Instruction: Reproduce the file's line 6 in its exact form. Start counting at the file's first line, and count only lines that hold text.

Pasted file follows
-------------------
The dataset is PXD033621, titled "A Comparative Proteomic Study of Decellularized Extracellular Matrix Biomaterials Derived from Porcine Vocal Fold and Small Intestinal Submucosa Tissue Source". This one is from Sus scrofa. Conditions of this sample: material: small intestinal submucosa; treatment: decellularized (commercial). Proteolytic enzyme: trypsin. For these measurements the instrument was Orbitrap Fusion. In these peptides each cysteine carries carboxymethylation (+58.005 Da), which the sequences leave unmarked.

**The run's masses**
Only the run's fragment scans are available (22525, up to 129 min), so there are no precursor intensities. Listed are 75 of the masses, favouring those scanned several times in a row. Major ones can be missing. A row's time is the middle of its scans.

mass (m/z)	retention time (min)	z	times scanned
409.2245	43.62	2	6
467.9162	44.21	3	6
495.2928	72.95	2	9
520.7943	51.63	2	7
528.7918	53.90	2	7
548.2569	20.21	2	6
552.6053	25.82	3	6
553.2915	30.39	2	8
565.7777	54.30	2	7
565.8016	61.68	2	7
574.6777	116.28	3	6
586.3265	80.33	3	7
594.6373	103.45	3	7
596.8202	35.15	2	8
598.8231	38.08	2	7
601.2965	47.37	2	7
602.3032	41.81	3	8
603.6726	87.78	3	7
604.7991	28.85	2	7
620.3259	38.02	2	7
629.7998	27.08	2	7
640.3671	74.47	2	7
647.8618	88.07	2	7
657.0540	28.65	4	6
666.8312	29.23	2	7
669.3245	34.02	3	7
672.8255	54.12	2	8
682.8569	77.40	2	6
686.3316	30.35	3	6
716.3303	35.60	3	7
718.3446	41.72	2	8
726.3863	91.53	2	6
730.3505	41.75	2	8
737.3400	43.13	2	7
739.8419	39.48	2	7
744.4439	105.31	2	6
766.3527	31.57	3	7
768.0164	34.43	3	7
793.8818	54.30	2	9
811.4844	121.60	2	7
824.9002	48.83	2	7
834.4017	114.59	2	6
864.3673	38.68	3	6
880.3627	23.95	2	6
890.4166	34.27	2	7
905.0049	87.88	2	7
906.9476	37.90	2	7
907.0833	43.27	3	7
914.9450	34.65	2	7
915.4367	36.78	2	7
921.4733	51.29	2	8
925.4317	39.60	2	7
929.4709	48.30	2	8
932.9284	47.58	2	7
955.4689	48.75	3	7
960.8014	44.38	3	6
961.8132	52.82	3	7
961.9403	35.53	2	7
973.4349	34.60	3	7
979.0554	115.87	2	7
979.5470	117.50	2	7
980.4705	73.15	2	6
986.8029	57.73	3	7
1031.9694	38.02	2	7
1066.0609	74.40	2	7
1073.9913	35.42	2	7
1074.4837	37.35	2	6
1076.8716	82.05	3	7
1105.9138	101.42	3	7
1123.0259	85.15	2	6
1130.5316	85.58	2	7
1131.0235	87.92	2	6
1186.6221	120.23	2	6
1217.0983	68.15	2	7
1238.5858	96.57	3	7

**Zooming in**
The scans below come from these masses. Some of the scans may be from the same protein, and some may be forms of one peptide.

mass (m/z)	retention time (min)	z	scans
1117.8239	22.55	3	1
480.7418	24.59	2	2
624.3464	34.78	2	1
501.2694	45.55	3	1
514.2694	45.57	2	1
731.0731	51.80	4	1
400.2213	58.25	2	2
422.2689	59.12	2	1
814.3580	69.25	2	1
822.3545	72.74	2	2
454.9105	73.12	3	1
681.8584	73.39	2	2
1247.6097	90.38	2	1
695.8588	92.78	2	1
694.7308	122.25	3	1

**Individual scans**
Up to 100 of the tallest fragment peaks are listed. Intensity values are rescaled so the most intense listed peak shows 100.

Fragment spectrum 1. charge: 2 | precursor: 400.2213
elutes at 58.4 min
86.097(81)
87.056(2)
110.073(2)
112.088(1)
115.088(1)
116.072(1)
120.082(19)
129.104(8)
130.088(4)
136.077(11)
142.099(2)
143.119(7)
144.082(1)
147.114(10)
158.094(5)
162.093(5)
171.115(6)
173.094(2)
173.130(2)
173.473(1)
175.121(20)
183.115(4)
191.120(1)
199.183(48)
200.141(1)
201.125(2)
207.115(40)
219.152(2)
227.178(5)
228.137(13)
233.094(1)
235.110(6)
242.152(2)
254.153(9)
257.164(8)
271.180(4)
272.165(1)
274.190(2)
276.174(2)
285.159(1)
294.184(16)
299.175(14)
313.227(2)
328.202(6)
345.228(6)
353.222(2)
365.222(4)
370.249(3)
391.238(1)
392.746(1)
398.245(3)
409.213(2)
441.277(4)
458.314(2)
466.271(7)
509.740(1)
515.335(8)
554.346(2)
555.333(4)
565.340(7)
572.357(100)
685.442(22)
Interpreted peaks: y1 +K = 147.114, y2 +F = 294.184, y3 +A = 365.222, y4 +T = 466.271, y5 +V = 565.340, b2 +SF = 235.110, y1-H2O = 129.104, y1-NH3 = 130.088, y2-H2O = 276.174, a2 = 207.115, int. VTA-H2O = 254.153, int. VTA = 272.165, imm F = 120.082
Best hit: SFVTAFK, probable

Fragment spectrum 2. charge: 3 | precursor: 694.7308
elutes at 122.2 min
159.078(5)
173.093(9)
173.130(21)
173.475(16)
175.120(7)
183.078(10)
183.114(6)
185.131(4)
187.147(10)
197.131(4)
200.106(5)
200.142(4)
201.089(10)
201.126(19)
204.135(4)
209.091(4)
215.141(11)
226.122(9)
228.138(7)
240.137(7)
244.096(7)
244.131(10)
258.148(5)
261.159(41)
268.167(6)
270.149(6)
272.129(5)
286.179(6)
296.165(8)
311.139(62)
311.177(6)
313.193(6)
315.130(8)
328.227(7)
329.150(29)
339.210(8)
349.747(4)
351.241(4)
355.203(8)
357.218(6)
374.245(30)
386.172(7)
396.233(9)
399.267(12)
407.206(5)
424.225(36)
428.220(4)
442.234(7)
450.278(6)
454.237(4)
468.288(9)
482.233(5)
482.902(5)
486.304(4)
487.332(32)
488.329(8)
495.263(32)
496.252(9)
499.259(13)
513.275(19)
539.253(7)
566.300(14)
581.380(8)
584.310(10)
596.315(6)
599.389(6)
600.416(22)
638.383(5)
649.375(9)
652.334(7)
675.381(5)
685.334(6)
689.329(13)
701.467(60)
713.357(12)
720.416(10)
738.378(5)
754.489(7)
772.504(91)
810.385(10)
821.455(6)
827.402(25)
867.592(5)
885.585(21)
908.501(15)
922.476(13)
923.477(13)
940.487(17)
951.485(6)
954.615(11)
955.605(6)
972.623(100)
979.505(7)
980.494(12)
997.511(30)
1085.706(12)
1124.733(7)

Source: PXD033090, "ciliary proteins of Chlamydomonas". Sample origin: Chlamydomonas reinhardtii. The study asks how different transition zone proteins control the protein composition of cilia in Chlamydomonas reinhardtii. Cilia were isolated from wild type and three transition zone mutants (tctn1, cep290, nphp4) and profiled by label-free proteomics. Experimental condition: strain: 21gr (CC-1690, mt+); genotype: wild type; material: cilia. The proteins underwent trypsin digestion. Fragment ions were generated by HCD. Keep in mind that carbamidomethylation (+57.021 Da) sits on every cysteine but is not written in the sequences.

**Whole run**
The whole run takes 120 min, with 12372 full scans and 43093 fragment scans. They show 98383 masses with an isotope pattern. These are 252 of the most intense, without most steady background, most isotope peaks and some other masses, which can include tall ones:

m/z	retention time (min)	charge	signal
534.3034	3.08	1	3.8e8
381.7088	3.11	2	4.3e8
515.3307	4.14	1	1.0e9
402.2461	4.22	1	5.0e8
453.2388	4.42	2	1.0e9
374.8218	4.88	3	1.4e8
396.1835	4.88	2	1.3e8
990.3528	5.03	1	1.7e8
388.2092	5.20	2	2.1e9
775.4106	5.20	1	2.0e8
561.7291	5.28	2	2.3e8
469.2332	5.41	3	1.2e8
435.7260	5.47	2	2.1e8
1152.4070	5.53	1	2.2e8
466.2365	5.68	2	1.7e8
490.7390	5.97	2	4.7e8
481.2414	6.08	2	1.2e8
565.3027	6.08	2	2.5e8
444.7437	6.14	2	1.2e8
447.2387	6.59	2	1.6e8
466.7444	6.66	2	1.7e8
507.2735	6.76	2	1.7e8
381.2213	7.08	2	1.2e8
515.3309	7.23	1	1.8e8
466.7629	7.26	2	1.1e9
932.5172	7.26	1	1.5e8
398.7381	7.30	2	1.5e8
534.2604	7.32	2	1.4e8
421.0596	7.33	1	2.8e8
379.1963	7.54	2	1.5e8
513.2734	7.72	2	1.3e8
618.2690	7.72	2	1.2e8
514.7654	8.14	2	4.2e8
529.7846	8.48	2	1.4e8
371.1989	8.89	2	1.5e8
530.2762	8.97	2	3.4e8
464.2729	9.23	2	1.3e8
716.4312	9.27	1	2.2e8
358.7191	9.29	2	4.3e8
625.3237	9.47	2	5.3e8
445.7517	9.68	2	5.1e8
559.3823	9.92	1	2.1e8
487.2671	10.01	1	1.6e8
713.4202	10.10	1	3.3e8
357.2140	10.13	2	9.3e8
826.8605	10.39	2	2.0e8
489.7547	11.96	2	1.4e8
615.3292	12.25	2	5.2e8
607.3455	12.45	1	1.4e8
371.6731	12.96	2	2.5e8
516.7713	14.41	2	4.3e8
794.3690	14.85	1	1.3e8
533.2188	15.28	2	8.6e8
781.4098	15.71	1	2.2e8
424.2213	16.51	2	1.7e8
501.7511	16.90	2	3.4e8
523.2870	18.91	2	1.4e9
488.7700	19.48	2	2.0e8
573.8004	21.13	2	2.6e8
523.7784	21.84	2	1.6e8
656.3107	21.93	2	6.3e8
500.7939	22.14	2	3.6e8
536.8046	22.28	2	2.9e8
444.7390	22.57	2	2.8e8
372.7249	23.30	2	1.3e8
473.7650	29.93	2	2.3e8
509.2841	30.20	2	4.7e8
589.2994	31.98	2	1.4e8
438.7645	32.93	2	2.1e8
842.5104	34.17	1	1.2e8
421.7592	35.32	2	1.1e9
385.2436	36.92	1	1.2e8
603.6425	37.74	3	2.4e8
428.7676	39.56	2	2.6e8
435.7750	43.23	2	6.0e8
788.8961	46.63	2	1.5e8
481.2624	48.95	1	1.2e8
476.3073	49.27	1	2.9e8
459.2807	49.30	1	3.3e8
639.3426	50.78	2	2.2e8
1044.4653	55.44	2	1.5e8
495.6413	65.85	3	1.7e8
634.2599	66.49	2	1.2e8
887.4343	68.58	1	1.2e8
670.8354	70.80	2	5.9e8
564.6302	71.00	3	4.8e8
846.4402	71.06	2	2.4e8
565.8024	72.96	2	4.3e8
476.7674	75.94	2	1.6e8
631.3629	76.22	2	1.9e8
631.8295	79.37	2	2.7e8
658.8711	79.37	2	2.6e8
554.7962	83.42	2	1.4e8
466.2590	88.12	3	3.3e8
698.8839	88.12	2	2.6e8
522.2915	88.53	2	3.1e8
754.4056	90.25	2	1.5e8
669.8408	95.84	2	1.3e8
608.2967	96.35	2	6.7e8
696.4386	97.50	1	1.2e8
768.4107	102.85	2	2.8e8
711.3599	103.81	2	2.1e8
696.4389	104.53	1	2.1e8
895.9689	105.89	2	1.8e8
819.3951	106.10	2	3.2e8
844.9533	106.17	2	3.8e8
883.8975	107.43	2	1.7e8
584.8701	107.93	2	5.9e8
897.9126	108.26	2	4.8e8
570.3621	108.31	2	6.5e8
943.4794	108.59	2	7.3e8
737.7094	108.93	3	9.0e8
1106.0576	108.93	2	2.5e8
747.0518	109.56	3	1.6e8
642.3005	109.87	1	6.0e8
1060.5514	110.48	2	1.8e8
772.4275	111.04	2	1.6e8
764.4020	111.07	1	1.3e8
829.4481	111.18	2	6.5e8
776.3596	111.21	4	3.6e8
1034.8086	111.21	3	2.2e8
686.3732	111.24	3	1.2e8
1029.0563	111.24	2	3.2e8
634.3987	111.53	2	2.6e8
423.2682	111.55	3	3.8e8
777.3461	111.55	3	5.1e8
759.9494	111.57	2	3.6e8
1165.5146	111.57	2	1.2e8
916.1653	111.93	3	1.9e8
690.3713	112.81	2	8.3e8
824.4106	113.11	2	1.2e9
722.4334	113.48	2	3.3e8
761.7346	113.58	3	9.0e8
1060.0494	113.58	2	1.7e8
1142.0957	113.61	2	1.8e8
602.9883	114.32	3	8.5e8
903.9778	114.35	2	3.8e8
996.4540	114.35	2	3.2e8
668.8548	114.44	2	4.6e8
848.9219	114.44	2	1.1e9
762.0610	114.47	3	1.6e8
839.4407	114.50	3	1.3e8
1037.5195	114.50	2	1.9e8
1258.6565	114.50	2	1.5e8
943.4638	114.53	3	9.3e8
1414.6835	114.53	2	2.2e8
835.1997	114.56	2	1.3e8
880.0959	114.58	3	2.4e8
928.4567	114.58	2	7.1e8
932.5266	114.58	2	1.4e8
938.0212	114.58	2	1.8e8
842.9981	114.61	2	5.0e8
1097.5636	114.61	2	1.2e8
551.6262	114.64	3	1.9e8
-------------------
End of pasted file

467.9162	44.21	3	6